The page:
Riflescope mounts are a large part of our business and consequently we sell a lot of Picatinny rails. We offer these in various MOA and have always been surprised how many 20 MOA rails we sell. Over time it has become clear that many who buy these rails don’t actually know what MOA is and I have had many telephone conversations with customers who find that their rifle does not shoot as expected after mounting the new rail.

For those who do not know what MOA is, here is a short, and hopefully clear, explanation.

MOA stands for Minute of Angle. One minute of angle is 1.047 inches at 100 yards, at two hundred yards double that, 2.094″ and at 500 yards, five times the 100 yard figure or 5.235″. The adjustment on many riflescopes is calibrated in MOA and typically the dial will read “1 click = ¼ MOA at 100 yards”. That means each click equals 0.26175″ at 100 yds. Note that some scopes designed for target work may be calibrated at ⅛ MOA with each click being equal to 0.13” at 100 yds.

As you will have noticed, 1 MOA is very close to 1″ and for most purposes that is close enough. Some scopes are actually marked “1 click = ¼” at 100 yds”. Common practice is to take one click as ¼” at 100 yards. So at 200 yds I click is ½” and 500 yds 1.25″.

A Picatinny rail with built-in MOA is raised at the rear so that the scope points slightly downwards, thereby raising the muzzle. As each minute of angle is 4 clicks on your scope, a 20 MOA rail is 80 clicks at 100 yards. So your scope has gained about 20″ (20.94″ to be exact) in elevation adjustment at that distance. At 500 yards 20 MOA raises elevation by a whopping 104.7 inches, almost 9 feet.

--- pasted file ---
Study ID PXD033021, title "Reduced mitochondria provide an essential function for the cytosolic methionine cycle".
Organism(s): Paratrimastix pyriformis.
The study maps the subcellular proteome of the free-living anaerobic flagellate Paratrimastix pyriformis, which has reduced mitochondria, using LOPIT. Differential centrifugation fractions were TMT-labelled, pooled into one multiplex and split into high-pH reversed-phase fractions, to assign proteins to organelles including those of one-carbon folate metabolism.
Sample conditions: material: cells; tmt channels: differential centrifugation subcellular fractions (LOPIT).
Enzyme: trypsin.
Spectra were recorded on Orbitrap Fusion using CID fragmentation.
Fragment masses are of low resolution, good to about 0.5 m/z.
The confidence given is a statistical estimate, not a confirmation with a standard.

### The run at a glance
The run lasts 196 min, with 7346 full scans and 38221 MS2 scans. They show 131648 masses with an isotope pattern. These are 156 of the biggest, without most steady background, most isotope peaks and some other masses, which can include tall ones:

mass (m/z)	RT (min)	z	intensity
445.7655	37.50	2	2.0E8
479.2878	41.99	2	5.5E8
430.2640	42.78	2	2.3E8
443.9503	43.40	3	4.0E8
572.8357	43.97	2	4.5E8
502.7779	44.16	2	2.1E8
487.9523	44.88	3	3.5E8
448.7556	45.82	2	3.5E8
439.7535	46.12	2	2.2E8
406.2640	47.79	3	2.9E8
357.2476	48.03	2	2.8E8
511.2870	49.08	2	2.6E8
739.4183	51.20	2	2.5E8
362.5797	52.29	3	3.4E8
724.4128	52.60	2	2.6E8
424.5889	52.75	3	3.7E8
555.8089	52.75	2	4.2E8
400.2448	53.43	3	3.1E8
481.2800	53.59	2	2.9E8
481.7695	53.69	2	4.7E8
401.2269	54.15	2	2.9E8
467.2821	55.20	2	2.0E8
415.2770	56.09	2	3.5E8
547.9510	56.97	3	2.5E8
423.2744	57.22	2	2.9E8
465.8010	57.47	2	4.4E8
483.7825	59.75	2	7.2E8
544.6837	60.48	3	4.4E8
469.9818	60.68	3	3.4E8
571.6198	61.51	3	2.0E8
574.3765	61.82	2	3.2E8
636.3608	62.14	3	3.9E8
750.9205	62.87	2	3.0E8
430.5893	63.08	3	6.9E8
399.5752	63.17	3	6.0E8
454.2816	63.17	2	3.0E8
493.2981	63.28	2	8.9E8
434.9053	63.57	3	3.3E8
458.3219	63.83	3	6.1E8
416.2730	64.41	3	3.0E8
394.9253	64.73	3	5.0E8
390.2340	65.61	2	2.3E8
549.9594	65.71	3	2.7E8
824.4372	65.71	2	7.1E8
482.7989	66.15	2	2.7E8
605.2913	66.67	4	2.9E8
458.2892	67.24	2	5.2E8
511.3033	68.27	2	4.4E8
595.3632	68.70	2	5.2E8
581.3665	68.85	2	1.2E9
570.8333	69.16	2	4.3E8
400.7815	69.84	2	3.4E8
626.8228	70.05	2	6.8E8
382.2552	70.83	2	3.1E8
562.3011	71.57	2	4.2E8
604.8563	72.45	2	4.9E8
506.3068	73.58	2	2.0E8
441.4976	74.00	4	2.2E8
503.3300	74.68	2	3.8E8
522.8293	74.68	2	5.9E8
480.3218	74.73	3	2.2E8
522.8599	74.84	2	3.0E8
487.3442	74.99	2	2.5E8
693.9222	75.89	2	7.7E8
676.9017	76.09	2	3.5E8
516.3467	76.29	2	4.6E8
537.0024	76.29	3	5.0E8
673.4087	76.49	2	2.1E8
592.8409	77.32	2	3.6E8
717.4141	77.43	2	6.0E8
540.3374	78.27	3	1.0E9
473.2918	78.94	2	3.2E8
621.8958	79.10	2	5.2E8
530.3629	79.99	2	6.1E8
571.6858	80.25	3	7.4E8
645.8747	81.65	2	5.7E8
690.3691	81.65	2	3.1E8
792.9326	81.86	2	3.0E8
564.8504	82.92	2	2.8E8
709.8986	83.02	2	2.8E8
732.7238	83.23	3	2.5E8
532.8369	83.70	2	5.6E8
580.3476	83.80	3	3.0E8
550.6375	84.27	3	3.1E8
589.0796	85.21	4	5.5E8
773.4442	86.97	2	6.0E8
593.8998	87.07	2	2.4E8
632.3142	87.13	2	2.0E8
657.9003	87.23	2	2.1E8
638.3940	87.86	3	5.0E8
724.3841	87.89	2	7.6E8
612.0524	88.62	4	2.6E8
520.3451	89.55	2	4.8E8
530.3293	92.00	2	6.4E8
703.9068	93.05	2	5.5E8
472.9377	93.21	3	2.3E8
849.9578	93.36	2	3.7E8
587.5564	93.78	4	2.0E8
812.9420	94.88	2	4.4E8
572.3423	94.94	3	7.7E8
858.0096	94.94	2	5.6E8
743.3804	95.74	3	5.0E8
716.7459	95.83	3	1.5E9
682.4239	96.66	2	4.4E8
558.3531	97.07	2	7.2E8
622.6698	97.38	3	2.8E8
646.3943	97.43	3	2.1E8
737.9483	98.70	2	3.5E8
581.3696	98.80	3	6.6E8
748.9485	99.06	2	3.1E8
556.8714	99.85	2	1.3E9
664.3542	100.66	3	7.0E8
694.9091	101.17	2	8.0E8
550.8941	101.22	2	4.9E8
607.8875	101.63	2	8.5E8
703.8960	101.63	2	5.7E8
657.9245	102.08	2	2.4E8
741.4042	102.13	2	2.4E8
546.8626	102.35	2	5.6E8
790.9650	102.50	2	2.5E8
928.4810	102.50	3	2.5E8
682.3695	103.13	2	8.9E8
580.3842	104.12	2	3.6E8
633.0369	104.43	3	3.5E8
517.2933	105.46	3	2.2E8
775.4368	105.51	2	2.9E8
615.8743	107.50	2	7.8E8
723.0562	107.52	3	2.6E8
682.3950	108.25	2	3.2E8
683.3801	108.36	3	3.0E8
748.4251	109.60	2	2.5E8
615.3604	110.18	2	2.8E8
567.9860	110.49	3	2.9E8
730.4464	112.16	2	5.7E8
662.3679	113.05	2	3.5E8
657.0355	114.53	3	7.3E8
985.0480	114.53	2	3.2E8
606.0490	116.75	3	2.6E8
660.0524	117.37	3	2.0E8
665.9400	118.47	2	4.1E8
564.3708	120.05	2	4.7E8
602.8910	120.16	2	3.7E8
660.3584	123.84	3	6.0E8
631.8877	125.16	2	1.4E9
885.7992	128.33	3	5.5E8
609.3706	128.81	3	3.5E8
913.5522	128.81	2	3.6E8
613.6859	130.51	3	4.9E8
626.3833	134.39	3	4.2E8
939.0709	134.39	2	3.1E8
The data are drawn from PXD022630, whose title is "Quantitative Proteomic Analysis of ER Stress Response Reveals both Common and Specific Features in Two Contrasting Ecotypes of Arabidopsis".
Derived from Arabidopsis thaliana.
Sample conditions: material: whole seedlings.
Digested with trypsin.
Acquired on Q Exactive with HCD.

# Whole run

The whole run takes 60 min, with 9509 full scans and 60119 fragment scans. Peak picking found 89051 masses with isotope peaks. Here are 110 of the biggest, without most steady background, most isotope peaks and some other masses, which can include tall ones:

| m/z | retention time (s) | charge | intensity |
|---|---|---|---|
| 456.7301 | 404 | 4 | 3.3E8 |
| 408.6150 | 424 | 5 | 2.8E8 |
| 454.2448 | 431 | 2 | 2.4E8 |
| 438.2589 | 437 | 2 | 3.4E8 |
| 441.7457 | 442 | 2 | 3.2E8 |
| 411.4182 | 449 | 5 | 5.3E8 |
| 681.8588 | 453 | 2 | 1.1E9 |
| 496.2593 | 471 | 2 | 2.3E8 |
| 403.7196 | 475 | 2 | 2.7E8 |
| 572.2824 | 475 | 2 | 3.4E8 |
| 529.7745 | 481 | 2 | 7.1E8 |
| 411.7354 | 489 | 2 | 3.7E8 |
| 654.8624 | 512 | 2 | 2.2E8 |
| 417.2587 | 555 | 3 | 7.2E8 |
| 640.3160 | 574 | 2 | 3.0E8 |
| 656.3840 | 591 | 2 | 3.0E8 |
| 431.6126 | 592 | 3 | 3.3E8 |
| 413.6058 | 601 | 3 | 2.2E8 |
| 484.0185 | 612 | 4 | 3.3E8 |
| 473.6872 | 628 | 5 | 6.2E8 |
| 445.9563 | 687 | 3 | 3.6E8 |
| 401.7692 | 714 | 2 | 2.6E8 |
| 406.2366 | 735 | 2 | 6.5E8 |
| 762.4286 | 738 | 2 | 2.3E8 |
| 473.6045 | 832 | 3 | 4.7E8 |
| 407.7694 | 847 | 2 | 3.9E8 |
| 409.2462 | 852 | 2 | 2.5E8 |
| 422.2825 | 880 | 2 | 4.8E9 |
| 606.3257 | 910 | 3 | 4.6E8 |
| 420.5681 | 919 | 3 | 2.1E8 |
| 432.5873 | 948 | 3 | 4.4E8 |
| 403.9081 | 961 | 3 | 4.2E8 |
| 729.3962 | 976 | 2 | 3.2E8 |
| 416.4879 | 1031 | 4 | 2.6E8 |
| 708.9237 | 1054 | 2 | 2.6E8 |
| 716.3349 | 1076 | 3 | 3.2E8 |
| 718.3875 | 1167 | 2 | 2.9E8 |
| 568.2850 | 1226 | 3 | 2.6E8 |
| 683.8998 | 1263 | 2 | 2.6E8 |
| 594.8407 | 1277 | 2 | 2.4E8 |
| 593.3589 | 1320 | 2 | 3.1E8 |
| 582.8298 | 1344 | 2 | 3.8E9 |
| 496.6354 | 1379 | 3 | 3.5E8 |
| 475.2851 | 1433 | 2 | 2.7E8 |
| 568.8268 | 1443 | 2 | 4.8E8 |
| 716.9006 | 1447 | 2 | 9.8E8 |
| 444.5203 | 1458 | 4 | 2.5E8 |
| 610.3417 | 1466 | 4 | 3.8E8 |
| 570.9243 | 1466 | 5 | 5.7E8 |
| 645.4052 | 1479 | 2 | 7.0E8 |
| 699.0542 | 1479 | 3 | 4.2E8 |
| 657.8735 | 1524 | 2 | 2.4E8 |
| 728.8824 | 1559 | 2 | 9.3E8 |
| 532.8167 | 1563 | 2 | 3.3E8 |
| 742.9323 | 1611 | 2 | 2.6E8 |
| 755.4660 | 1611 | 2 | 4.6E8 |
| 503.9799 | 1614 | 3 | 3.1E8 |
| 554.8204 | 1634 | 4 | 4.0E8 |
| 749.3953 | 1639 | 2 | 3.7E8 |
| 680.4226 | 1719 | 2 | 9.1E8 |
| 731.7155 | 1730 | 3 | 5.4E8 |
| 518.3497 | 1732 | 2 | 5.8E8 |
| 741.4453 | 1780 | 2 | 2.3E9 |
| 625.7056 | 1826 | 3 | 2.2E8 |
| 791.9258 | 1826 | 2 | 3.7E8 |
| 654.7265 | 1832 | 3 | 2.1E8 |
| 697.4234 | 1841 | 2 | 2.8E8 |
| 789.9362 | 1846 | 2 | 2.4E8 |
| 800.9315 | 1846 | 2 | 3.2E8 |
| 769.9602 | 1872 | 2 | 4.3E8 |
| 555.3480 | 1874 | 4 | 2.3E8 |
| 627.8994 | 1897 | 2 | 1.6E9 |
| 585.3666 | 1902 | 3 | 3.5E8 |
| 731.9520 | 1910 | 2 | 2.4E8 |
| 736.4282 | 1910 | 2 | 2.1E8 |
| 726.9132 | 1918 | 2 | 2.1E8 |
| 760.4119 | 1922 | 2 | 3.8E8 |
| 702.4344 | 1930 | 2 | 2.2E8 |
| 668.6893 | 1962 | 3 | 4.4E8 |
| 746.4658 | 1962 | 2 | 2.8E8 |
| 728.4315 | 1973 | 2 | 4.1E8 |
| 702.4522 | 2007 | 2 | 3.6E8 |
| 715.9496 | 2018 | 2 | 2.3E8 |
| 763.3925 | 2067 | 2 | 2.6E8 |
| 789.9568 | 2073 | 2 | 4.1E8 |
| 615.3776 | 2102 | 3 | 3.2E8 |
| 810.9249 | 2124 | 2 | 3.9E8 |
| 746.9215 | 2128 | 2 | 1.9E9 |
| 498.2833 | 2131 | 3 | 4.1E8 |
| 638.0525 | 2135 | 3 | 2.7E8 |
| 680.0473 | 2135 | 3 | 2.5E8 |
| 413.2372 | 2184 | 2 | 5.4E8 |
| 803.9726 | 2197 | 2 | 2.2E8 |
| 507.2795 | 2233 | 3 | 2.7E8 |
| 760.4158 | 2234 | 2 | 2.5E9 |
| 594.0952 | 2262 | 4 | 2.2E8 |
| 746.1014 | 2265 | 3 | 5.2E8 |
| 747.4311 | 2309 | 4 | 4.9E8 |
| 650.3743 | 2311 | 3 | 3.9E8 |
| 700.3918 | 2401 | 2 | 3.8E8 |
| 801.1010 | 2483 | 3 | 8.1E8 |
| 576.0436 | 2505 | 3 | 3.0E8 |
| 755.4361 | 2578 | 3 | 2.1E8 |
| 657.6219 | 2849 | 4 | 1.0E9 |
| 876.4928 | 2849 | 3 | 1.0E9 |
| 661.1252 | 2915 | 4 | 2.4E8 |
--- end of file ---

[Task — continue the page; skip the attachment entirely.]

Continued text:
A rail with 10 MOA is half that, 10.47” at 100 yds and a 30 MOA rail 1.5 times, 31.41” at 100 yds.

Rails are made with MOA built in because as range increases you may find you run out of elevation adjustment, or at least are running very close to the upward limit. Choosing a rail with built in MOA solves this problem but remember the old adage that there is no such thing as a free lunch. Whilst you may gain 80 clicks in height adjustment you loose 80 clicks in the downward direction. At long range this is not a issue but it may be at closer range when you find you are shooting high.

If the maximum range you shoot at is less than 200 yards you do not need a rail with 20 MOA. In fact, depending on calibre, you probably don’t need it until you pass 500 yards. At distances between 300 and 500, 10 MOA can be useful.

Before choosing a rail with MOA adjustment consider the range you will likely shoot at and the trajectory of your rifle calibre.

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